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CD25+ CD4+ T cells, expanded with dendritic cells presenting a single autoantigenic peptide, suppress autoimmune diabetes.

Tarbell KV, Yamazaki S, Olson K, Toy P, Steinman RM - J. Exp. Med. (2004)

Bottom Line: The expanded CD25+ CD4+ BDC2.5 T cells were effective even if administered 14 d after the diabetogenic T cells.Our data indicate that DCs can generate CD25+ CD4+ T cells that suppress autoimmune disease in vivo.This might be harnessed as a new avenue for immunotherapy, especially because CD25+ CD4+ regulatory cells responsive to a single autoantigen can inhibit diabetes mediated by reactivity to multiple antigens.

View Article: PubMed Central - PubMed

Affiliation: Laboratory of Cellular Physiology and Immunology, The Rockefeller University, 1230 York Avenue, New York, NY 10021, USA.

ABSTRACT
In the nonobese diabetic (NOD) mouse model of type 1 diabetes, the immune system recognizes many autoantigens expressed in pancreatic islet beta cells. To silence autoimmunity, we used dendritic cells (DCs) from NOD mice to expand CD25+ CD4+ suppressor T cells from BDC2.5 mice, which are specific for a single islet autoantigen. The expanded T cells were more suppressive in vitro than their freshly isolated counterparts, indicating that DCs from autoimmune mice can increase the number and function of antigen-specific, CD25+ CD4+ regulatory T cells. Importantly, only 5,000 expanded CD25+ CD4+ BDC2.5 T cells could block autoimmunity caused by diabetogenic T cells in NOD mice, whereas 10(5) polyclonal, CD25+ CD4+ T cells from NOD mice were inactive. When islets were examined in treated mice, insulitis development was blocked at early (3 wk) but not later (11 wk) time points. The expanded CD25+ CD4+ BDC2.5 T cells were effective even if administered 14 d after the diabetogenic T cells. Our data indicate that DCs can generate CD25+ CD4+ T cells that suppress autoimmune disease in vivo. This might be harnessed as a new avenue for immunotherapy, especially because CD25+ CD4+ regulatory cells responsive to a single autoantigen can inhibit diabetes mediated by reactivity to multiple antigens.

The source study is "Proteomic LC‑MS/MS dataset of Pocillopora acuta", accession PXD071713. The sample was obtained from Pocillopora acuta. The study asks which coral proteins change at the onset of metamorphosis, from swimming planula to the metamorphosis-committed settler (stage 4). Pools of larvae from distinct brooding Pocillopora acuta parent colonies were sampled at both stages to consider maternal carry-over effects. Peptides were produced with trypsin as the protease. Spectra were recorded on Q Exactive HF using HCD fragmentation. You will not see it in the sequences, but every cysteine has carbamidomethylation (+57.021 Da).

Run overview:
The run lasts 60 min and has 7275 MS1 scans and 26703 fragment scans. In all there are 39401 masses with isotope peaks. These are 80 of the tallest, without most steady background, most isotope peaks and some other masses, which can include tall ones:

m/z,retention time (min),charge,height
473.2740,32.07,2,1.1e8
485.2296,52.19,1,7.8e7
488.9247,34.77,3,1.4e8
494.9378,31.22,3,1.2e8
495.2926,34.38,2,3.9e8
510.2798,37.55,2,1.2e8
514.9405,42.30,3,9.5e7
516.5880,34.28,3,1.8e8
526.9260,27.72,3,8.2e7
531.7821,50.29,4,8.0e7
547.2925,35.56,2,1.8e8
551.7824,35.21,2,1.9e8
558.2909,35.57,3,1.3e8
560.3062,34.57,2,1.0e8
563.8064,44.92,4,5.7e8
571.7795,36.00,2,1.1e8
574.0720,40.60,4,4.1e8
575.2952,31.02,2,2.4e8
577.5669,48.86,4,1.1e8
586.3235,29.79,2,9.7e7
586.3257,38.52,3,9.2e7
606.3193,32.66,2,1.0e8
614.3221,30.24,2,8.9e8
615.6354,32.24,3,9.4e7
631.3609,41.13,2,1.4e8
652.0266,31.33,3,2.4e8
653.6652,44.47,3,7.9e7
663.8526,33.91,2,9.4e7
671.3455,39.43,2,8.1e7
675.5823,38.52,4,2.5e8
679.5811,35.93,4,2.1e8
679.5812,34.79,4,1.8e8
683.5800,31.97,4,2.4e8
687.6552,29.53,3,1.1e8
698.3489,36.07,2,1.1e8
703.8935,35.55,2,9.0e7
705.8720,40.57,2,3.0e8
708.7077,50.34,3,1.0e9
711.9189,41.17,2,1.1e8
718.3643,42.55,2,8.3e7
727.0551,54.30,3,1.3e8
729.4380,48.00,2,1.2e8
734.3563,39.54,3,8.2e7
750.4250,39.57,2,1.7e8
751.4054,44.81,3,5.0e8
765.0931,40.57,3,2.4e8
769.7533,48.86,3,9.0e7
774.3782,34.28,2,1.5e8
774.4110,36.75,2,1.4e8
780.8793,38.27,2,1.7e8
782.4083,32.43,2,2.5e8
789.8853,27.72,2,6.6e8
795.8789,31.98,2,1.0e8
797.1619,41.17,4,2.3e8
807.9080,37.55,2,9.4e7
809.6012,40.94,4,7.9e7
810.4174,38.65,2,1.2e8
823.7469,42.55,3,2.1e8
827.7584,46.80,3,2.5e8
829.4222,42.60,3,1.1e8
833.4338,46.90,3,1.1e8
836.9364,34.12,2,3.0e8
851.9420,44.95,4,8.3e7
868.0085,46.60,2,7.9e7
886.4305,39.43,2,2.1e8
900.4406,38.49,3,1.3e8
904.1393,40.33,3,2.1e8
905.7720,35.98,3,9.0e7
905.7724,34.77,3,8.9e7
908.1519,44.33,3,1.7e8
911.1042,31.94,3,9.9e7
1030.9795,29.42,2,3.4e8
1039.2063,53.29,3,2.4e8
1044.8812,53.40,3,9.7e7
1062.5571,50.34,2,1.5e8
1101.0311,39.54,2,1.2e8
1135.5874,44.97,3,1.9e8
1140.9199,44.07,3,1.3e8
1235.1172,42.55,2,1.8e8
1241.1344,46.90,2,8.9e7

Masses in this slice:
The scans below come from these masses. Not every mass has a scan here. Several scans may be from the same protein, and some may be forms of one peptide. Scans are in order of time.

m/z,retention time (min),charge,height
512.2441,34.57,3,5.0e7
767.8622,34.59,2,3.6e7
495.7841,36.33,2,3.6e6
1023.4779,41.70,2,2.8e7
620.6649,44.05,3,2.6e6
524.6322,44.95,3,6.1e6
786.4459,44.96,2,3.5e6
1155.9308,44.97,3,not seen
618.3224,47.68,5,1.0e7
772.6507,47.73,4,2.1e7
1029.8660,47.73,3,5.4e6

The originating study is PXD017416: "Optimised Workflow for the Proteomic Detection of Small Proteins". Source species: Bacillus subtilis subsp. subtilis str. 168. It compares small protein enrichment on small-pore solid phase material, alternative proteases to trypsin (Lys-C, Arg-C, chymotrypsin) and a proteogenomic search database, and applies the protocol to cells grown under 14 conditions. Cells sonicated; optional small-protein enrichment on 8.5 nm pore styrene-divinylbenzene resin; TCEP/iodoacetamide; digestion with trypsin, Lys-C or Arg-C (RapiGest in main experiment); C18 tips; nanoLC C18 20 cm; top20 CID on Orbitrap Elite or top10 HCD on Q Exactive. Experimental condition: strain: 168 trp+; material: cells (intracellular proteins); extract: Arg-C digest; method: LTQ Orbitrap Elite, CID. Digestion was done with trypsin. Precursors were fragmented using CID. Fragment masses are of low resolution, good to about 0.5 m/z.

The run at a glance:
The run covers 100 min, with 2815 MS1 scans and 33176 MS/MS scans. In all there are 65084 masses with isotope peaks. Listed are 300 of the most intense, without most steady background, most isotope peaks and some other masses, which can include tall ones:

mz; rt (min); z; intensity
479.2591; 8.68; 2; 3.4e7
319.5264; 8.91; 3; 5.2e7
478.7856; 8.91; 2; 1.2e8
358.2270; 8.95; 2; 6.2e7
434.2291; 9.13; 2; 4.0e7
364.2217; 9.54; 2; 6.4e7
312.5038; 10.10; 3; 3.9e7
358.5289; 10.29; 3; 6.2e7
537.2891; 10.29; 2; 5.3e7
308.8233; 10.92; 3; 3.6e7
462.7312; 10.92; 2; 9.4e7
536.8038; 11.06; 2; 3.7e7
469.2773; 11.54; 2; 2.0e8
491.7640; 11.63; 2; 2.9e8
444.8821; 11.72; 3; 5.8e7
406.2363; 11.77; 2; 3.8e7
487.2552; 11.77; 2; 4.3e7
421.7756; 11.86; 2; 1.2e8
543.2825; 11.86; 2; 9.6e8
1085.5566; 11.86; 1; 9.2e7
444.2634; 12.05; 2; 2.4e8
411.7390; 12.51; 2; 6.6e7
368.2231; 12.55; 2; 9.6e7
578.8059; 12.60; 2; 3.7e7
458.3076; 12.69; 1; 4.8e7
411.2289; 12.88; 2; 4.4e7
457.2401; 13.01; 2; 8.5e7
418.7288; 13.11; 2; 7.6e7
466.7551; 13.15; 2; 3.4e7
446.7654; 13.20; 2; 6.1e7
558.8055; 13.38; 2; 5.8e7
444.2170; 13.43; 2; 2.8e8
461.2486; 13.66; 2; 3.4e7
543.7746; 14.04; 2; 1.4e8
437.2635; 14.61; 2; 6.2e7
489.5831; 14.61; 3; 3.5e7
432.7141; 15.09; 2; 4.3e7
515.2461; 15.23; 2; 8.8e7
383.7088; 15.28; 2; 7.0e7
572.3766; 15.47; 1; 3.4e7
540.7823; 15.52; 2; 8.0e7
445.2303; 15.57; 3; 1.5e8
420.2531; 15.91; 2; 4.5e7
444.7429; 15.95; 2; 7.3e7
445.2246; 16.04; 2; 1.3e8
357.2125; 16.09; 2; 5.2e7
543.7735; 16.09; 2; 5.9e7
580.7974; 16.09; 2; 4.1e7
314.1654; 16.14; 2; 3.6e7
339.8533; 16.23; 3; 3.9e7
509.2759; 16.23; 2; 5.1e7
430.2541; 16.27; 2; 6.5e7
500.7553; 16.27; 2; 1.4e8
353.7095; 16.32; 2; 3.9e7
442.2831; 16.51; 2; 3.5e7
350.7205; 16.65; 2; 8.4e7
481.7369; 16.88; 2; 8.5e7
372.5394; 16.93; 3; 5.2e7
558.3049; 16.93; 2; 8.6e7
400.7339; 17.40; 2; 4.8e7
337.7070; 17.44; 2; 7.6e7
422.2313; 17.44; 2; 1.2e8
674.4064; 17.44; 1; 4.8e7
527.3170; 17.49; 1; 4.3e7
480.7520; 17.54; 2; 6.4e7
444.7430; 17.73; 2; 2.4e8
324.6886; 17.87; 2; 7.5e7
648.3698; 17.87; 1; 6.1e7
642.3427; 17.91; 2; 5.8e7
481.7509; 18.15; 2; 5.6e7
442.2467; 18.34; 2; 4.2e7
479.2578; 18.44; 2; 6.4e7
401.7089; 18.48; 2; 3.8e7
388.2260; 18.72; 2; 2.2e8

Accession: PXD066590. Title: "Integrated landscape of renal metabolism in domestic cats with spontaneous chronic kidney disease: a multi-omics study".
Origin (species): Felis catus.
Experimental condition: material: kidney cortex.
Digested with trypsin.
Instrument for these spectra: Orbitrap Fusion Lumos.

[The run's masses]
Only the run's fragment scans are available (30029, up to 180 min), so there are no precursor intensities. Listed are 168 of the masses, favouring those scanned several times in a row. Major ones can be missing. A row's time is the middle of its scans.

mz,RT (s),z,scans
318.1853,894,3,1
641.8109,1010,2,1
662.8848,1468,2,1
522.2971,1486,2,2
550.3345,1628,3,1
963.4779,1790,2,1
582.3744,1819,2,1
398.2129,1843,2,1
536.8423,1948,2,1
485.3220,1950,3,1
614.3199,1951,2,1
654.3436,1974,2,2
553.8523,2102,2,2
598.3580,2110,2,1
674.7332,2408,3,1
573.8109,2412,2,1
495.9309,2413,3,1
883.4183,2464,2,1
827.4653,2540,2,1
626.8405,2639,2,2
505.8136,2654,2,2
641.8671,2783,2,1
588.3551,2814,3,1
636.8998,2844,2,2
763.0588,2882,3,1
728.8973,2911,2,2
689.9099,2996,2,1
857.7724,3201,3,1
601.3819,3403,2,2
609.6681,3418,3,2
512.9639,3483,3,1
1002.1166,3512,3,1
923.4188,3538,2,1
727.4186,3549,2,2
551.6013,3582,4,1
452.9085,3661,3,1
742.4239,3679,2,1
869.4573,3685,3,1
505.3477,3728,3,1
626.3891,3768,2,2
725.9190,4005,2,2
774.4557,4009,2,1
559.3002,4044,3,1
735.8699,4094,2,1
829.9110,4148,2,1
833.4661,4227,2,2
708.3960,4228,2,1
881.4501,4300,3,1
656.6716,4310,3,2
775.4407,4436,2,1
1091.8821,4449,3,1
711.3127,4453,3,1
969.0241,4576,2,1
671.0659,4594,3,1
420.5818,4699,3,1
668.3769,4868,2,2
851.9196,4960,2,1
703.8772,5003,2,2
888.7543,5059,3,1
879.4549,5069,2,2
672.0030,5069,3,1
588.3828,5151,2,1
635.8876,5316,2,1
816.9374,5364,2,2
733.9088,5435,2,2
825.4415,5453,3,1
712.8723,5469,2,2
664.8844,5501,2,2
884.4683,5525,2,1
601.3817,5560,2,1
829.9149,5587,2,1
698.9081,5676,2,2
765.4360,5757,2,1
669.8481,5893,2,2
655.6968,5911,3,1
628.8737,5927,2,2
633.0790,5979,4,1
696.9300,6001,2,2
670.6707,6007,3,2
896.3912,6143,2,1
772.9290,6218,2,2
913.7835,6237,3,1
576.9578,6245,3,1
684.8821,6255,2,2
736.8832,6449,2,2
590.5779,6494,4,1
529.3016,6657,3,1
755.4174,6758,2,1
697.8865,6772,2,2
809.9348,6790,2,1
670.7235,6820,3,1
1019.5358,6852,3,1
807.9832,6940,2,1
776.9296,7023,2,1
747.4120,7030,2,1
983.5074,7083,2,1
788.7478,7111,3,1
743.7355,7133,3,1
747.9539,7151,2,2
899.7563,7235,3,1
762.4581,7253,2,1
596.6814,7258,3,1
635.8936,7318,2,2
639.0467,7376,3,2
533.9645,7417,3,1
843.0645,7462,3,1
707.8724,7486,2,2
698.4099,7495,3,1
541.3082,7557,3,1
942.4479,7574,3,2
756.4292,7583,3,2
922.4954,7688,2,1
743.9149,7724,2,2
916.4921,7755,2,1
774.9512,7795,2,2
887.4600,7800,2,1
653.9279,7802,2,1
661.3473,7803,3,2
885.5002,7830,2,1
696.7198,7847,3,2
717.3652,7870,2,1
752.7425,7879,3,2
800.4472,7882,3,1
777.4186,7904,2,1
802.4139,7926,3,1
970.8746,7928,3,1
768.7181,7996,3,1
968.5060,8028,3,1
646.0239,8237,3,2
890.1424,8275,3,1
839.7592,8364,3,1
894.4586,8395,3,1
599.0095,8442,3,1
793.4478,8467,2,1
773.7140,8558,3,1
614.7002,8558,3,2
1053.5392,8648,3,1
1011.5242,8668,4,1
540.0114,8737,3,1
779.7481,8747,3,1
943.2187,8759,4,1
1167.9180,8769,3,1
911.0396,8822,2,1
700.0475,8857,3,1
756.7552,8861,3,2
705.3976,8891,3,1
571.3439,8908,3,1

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NOD DCs induce growth of CD25+ CD4+ T cells from NOD.BDC2.5 or NOD mice. (A) In vitro–derived NOD DCs were stained with antibodies specific for CD86 and MHC class II before (left) and after (right) magnetic bead enrichment of CD86+ cells. (B) CD25+ CD4+ or CD25− CD4+ T cells sorted from BDC2.5 TCR transgenic mice were cultured with CD86+ NOD DCs with and without 30 ng ml−1 BDC peptide and IL-2. In the same experiment, NOD spleen cells were used with IL-2, with and without BDC peptide (right). A 12-h [3H]thymidine pulse was given on day 3. (C) Same as B, but the dose of BDC peptide was 100 ng ml−1 and the fold increase in T cell numbers was monitored by counting on days 3, 5, and 7. (D) CD25+ or CD25− CD4+ T cells were isolated from NOD mice and cultured with NOD CD86+ DCs, with and without anti-CD3 and IL-2 as indicated. Proliferation was determined by [3H]thymidine incorporation on day 3. (E) As in D, but cells were counted on days 3, 5, and 7, and the fold increase in cell numbers was calculated. One result of at least three similar experiments is shown.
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fig1: NOD DCs induce growth of CD25+ CD4+ T cells from NOD.BDC2.5 or NOD mice. (A) In vitro–derived NOD DCs were stained with antibodies specific for CD86 and MHC class II before (left) and after (right) magnetic bead enrichment of CD86+ cells. (B) CD25+ CD4+ or CD25− CD4+ T cells sorted from BDC2.5 TCR transgenic mice were cultured with CD86+ NOD DCs with and without 30 ng ml−1 BDC peptide and IL-2. In the same experiment, NOD spleen cells were used with IL-2, with and without BDC peptide (right). A 12-h [3H]thymidine pulse was given on day 3. (C) Same as B, but the dose of BDC peptide was 100 ng ml−1 and the fold increase in T cell numbers was monitored by counting on days 3, 5, and 7. (D) CD25+ or CD25− CD4+ T cells were isolated from NOD mice and cultured with NOD CD86+ DCs, with and without anti-CD3 and IL-2 as indicated. Proliferation was determined by [3H]thymidine incorporation on day 3. (E) As in D, but cells were counted on days 3, 5, and 7, and the fold increase in cell numbers was calculated. One result of at least three similar experiments is shown.